A Canada Labour Code arbitrator has ruled pilots older than 65 are too old to fly because more than 5% of the time they are crossing into U.S. air space where the retirement rules are different.
The ruling was made after a 65-year old Air Canada pilot challenged mandatory retirement rules, according to Blacklock’s Reporter .
Arbitrator Eli Gedalof said it was unreasonable to keep senior pilots employed even though there is no mandated retirement age under the Aeronautics Act.
“Air Canada cannot reasonably accommodate pilots flying past the International Civil Aviation Organization limit of age 65 without undue hardship,” wrote Gedalof.
The airline noted the U.S. has adopted the COA rule of retirement at 65 that was introduced in 2014.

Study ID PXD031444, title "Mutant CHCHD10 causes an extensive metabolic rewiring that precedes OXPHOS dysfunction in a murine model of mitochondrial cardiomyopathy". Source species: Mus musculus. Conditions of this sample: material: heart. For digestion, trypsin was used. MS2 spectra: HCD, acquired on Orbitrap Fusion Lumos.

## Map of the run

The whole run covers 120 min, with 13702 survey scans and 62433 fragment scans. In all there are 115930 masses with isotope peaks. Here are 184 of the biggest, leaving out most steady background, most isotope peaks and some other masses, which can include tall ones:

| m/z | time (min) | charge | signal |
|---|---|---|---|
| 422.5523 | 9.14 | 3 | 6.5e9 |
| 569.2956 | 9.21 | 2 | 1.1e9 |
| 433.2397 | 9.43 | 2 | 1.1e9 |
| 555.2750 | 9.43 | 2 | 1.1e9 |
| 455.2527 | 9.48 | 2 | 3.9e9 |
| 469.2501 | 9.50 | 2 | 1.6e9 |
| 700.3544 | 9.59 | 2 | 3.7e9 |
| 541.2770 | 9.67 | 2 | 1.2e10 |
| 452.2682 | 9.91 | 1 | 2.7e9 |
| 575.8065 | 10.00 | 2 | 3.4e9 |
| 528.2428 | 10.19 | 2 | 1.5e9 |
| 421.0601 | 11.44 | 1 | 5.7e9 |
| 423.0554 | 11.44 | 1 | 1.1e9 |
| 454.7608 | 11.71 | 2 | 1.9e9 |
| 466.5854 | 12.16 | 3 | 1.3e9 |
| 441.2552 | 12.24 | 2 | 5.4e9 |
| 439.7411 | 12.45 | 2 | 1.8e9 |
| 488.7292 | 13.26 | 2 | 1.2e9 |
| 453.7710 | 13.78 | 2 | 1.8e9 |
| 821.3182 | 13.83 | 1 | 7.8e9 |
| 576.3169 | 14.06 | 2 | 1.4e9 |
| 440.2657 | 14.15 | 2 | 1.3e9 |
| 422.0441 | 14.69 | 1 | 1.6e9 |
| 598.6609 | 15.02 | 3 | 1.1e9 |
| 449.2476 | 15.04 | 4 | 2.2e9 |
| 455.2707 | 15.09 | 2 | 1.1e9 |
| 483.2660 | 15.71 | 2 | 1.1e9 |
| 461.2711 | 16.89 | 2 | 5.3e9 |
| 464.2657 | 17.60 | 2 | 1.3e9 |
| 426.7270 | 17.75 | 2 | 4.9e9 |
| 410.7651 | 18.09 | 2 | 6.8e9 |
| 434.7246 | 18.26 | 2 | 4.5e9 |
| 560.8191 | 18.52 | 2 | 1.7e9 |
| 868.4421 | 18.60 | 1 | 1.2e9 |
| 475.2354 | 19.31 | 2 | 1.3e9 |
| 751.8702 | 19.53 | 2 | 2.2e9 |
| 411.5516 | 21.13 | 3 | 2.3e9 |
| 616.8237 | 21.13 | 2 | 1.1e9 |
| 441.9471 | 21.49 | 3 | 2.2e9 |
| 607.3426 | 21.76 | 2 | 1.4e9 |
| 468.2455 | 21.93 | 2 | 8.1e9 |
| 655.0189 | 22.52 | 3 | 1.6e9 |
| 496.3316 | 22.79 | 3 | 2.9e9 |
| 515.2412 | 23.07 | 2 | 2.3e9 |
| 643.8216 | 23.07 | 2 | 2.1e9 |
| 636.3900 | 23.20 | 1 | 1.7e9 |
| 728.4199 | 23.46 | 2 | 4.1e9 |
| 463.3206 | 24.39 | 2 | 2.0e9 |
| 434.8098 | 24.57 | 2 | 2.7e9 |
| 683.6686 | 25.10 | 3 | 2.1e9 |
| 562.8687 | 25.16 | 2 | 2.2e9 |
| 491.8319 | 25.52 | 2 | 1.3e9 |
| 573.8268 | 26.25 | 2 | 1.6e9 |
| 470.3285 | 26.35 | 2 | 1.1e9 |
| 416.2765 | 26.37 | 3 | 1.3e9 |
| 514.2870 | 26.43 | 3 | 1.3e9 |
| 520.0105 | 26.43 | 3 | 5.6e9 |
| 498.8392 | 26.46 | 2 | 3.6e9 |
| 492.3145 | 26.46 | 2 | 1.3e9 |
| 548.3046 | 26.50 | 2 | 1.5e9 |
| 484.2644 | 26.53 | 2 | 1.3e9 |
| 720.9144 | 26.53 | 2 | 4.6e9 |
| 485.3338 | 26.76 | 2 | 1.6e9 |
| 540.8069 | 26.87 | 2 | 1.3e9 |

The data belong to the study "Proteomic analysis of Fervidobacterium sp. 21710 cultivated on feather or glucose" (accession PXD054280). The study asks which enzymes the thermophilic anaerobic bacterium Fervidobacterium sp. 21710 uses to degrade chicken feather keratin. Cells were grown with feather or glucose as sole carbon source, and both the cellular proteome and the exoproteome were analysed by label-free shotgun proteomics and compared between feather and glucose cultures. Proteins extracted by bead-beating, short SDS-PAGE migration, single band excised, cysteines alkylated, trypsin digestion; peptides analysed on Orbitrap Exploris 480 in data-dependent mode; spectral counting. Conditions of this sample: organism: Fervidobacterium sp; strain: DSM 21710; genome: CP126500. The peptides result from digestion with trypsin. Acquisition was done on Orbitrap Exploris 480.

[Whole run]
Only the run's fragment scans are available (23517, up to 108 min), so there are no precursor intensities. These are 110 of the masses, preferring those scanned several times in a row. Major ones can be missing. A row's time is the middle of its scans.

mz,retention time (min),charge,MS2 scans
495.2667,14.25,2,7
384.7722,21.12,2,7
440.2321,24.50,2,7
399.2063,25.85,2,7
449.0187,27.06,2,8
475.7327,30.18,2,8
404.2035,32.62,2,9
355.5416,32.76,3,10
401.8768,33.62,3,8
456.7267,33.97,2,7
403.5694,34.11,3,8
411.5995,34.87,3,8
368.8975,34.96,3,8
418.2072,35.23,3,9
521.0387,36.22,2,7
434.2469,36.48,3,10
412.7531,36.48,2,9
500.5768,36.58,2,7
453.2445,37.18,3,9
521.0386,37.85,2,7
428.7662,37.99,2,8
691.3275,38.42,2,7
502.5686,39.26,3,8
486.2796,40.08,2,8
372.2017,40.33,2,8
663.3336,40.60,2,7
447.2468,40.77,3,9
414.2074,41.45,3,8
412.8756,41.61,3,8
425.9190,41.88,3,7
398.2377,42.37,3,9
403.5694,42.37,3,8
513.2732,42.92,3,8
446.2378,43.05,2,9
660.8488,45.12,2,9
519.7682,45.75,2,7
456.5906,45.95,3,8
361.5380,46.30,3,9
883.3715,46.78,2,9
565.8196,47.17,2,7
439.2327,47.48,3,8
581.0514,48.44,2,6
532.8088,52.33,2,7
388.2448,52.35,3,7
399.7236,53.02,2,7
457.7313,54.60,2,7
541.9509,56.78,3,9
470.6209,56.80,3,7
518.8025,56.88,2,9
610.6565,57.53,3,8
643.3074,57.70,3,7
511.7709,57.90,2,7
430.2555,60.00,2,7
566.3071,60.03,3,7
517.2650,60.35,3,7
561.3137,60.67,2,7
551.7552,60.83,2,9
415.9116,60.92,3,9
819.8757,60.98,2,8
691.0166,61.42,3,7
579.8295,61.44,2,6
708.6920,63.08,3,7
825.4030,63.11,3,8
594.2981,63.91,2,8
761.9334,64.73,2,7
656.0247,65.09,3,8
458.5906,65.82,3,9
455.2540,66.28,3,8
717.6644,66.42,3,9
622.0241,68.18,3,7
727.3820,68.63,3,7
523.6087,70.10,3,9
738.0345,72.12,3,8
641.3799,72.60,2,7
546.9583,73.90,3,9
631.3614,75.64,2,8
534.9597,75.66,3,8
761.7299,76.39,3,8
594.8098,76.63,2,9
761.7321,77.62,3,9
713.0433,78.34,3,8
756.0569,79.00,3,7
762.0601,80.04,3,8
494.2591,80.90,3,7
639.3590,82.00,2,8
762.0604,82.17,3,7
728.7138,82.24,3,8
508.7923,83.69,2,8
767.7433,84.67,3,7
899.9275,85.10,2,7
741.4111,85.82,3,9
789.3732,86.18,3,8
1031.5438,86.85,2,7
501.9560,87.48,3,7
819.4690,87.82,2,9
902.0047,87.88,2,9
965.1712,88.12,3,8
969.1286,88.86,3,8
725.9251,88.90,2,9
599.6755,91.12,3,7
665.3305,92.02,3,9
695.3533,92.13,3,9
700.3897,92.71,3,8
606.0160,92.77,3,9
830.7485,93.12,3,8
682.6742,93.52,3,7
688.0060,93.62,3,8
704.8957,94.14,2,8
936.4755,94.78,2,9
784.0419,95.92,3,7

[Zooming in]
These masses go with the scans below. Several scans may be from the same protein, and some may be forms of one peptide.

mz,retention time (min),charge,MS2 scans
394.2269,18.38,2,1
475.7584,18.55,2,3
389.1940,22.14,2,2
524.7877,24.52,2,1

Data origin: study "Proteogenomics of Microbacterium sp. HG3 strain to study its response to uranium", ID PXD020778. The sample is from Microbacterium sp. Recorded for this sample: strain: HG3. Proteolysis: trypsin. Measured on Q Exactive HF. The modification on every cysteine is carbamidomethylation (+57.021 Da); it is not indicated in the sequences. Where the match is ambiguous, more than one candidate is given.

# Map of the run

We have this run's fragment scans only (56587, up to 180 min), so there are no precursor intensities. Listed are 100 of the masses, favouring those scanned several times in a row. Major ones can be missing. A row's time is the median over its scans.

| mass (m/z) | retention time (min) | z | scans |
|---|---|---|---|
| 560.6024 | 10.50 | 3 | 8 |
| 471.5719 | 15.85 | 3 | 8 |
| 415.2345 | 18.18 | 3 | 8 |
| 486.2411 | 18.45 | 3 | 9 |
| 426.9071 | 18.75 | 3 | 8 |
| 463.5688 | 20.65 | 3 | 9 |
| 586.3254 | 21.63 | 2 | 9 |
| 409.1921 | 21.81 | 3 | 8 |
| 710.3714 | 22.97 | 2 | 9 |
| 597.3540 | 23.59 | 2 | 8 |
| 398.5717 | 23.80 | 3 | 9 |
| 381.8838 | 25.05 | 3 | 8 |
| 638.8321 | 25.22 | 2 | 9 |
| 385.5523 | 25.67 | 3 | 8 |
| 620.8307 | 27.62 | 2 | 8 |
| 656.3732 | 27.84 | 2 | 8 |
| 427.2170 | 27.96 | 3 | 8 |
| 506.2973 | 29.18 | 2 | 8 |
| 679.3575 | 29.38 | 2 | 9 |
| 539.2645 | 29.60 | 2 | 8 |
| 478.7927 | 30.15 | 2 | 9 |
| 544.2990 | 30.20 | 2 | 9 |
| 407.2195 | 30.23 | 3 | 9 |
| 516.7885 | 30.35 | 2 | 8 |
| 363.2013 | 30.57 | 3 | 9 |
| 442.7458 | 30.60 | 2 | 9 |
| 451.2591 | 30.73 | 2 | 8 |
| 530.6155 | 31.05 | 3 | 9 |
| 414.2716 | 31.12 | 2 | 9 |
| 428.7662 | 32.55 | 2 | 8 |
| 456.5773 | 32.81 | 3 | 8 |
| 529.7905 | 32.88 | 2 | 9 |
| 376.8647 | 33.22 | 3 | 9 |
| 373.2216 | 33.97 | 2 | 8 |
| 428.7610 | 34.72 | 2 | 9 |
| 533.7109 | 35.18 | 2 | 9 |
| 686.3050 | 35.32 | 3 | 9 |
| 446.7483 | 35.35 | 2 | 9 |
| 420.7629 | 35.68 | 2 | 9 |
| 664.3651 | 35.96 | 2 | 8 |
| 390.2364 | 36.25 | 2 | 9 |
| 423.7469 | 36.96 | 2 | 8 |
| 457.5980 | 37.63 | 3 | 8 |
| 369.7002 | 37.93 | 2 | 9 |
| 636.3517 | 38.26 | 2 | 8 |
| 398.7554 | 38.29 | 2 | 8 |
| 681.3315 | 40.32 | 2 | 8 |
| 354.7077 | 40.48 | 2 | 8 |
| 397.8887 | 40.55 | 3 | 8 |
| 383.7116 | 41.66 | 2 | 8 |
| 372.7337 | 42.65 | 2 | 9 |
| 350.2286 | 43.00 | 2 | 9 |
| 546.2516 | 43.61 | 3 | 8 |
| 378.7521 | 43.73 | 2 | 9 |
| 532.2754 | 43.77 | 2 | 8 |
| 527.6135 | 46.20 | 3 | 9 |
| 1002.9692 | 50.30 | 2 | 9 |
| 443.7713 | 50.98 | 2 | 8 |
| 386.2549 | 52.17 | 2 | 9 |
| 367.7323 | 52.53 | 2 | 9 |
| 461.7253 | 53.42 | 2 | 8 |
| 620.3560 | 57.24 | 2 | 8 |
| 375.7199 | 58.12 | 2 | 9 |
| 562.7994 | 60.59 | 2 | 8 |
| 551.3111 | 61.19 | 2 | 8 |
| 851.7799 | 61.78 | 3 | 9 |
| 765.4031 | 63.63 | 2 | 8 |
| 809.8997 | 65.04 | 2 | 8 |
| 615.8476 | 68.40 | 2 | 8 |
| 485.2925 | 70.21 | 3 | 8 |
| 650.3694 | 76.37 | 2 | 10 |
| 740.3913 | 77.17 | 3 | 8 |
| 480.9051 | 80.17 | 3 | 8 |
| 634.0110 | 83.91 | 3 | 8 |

“Of the flight routes flown by Air Canada in 2018 all of them either overflew U.S. airspace or required a U.S. alternate airport more than 5%of the time,” wrote Gedalof.
“In other words, a pilot past the age of 65 would have to be prohibited from flying that route at least 5% of the time and replaced by another pilot.”
Previously, the CAO had proposed that one pilot over age 60 was allowed if the copilot was under 60 for international flights.
Air Canada said in its submission to the arbitrator that its flight crews were, in fact, aging and that 161 pilots reached age 65 from 2019-2021.